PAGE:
2. Community is a big marketing buzzword, but you have each built and nurtured a loyal client base. Can you share some tactics you’ve used in building and nurturing your communities?

Matthew Herman: We very simply lean into inclusivity and positivity, and a sense of humor. The community we built was somewhat of a surprise, we did not go after it immediately. However, now it’s become something we’re very proud of and are leaning into it. If you have a good foundation of a brand that resonates on all levels—product, design, mission, and tone of voice—the community will build itself.

Josh LeVine: More than anything you need to be authentic. I know that is a serious buzzword, but think of it this way: “Is your community an extension of you, your personality, something you stand for and believe in and would engage in regardless of whether or not it is in the context of your business?” The foundation of ASYSTEM’s community is built around people like my business partner Oli and me. We are into health and wellness, fitness, nutrition, lifestyle, culture, family, the idea of bettering oneself and those around you, having dialogues around interesting and relevant topics, supporting one another, etc. So therefore, that is the exact type of community we built: people with shared ideals. The tactics to activate it were everything from publishing a coffee-table book featuring men within our community, to hosting workouts and meditation and mindfulness events, to collaborating on product and design ideas. Our community members essentially become brand ambassadors and help grow the community organically. We stay engaged constantly.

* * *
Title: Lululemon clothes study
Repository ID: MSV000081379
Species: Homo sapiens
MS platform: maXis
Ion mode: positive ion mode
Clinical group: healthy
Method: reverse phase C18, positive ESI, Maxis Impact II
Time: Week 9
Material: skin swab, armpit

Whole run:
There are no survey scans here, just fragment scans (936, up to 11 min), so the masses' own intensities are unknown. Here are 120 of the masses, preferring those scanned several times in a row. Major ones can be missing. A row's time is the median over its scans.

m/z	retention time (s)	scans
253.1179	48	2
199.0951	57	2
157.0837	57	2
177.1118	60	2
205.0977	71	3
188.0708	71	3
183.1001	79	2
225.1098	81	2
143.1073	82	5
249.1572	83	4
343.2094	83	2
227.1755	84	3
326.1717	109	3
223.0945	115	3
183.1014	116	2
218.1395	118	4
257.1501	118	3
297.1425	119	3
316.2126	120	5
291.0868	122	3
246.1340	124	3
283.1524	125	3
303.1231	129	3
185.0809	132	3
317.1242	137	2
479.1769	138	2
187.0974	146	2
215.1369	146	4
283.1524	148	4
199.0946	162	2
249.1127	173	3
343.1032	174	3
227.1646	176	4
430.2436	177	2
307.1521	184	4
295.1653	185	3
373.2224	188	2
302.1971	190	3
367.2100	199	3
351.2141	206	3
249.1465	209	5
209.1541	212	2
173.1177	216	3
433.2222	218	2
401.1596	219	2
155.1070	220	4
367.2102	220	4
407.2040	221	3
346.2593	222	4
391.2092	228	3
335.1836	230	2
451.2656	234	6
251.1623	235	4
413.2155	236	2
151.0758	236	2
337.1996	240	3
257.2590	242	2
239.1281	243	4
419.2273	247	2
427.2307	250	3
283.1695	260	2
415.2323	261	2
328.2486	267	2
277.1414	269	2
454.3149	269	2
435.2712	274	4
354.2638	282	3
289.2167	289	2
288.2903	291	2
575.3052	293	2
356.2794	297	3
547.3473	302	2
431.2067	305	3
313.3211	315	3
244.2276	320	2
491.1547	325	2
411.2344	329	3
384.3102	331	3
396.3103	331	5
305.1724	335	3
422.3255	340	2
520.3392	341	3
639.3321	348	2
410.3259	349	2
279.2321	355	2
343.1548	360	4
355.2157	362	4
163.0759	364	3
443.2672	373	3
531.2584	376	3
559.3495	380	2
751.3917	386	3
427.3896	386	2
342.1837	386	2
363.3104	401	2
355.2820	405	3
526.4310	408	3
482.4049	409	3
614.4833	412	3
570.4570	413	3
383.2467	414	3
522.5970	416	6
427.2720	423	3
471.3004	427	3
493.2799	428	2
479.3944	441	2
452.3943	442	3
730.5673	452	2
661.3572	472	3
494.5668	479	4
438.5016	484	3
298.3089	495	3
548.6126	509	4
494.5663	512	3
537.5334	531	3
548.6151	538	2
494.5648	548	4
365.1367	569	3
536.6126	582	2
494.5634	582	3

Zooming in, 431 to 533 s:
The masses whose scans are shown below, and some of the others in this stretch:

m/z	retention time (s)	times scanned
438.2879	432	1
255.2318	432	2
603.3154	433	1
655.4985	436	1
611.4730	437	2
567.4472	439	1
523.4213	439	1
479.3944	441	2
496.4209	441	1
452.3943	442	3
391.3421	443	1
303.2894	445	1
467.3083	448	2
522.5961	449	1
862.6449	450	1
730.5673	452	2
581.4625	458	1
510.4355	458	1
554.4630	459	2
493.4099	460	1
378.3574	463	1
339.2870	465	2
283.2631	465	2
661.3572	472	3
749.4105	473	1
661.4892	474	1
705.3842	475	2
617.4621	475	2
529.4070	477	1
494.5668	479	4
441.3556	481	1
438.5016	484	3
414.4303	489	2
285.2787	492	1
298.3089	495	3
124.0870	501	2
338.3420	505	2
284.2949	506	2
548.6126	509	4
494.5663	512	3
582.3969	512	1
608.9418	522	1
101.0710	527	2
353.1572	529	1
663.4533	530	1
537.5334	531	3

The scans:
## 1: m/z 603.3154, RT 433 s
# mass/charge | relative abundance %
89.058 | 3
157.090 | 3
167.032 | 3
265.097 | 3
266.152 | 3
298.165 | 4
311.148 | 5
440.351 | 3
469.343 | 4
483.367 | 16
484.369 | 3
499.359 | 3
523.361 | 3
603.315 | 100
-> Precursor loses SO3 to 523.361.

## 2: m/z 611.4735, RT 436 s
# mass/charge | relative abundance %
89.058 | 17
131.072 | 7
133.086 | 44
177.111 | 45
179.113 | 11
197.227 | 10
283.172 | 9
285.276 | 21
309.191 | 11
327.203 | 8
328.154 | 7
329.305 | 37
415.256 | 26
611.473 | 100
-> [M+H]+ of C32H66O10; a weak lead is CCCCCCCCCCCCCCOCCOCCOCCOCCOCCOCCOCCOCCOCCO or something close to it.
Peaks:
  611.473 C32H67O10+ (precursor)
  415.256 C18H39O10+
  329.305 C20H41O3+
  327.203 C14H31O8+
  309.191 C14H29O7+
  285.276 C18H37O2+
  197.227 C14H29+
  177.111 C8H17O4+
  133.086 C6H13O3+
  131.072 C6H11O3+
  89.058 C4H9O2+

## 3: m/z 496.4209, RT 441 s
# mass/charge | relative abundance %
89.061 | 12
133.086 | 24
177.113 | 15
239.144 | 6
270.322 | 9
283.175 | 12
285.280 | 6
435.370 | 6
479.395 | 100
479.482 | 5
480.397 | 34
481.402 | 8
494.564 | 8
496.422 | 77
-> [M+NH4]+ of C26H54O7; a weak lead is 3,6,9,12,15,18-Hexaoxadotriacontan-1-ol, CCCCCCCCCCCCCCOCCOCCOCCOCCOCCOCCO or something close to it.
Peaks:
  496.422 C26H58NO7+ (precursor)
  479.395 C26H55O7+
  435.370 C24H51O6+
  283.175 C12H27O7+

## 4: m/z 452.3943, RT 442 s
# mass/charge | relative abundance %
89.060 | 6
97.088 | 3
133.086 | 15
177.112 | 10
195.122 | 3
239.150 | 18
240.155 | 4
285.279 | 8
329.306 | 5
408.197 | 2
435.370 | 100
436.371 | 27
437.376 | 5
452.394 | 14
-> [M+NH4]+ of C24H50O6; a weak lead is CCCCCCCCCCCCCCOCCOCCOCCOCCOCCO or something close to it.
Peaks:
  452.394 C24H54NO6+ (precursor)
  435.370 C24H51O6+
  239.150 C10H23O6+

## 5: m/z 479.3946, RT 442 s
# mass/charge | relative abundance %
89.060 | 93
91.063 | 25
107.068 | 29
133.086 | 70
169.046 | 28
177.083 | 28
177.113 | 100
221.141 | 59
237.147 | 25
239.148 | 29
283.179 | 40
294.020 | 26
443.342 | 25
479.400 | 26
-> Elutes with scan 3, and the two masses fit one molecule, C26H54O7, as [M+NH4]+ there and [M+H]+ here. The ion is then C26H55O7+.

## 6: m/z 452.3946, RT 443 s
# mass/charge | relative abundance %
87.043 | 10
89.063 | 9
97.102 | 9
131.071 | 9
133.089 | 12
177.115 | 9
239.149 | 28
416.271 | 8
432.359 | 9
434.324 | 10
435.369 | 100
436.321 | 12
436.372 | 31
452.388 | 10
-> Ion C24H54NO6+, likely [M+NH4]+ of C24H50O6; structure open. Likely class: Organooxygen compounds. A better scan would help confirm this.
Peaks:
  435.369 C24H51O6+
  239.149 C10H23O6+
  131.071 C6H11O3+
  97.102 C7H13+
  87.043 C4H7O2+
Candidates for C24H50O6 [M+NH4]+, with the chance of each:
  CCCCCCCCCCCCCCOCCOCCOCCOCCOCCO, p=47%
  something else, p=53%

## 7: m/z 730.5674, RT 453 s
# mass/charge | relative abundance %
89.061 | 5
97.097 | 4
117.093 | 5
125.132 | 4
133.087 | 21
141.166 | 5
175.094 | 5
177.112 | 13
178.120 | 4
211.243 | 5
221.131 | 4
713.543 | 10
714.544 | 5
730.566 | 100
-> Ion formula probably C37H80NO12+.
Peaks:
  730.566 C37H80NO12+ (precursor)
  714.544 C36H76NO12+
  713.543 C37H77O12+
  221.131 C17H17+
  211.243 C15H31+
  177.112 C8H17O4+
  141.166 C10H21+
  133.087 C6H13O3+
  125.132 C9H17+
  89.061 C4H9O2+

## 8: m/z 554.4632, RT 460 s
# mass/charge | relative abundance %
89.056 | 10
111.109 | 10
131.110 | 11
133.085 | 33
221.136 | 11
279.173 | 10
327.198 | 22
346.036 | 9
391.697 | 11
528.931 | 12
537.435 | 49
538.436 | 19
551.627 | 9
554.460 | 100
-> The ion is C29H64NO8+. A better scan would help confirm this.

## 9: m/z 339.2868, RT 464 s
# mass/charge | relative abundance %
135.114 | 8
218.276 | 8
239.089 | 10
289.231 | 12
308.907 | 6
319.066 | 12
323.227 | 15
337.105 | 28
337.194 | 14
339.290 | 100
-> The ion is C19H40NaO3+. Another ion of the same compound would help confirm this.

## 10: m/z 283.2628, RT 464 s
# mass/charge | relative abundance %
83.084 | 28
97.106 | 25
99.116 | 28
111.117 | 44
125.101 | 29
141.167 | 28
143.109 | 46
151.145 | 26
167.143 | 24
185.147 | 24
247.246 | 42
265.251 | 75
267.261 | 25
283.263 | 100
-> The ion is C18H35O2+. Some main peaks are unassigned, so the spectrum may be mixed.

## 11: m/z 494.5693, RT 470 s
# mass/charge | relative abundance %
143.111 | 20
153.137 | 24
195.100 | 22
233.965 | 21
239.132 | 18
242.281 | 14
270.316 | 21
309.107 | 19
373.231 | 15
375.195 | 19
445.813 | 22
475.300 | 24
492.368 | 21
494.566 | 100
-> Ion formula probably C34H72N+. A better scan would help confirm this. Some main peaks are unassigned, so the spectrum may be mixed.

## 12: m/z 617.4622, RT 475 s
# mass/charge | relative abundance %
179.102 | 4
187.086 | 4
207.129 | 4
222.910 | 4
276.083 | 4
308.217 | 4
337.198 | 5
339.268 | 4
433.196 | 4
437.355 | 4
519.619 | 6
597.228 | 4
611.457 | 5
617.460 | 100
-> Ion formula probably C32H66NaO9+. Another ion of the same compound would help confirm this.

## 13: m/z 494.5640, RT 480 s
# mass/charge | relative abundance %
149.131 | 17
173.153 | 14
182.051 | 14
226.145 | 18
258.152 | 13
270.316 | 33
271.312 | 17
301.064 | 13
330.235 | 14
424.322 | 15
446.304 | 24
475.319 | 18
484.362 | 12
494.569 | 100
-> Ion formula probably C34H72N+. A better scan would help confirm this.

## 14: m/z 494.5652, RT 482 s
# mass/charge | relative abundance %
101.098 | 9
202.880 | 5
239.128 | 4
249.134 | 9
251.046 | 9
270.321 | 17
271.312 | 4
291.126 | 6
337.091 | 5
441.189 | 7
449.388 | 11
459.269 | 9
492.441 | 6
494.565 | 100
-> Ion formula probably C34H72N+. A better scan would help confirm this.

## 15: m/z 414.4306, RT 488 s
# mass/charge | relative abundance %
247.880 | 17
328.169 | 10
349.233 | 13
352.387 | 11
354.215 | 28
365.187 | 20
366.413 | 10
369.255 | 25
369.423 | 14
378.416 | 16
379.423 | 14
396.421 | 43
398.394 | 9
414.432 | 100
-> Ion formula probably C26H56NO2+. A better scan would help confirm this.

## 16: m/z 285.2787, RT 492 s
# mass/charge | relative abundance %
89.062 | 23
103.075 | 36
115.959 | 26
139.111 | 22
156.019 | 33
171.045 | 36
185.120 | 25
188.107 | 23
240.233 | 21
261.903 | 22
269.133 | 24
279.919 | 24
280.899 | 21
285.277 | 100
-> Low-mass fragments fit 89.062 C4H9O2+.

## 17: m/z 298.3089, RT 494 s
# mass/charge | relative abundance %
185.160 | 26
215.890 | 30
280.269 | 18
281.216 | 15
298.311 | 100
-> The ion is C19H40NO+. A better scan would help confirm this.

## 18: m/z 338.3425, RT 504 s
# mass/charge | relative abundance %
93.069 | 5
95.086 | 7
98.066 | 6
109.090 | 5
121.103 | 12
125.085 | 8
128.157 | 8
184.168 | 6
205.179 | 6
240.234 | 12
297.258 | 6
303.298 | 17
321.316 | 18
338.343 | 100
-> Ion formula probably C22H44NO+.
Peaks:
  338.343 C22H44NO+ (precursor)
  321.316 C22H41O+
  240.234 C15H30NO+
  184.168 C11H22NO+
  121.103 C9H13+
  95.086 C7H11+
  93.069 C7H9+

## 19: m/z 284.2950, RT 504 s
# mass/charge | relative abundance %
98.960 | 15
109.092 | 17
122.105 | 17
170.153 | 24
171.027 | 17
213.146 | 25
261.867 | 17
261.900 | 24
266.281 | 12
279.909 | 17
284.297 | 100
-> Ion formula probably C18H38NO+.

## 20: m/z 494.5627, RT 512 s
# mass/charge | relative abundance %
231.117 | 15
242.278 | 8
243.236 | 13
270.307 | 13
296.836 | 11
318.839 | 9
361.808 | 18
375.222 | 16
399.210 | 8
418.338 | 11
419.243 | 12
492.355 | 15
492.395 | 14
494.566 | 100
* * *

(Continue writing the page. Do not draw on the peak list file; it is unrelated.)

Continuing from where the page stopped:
Tina Hedges: We actually didn’t actively try to build our community—even during our MVP, our customers sought us out and helped spread the word. We’ve never paid an influencer and, quite honestly, since we’re a small, lean team, we don’t even have enough time in the day to actively seek out community members. We have found that the eco-warrior, sustainability-conscious consumer, is happy to share their finding with their like-minded network. We’ve stayed our lane, even when it wasn’t cool to be zero waste or waterless. What we do concentrate on, is customer happiness. This is core to our brand and has shown, time and again, that kindness and good service goes a long way. When I worked at Estée Lauder many years ago, I heard a quote from Estée that went like this: “Telephone, telegraph, tell a lady.” This beauty visionary truly understood the importance of community and social virility. One unhappy customer will undo all the goodwill created by 100 happy customers.

3. What advice do you have for brands that have had more traditional distribution and are in the process of pivoting to focus on building the DTC channel? What are some of the most important things to focus on? How are you communicating your brand, and does that land with your audience?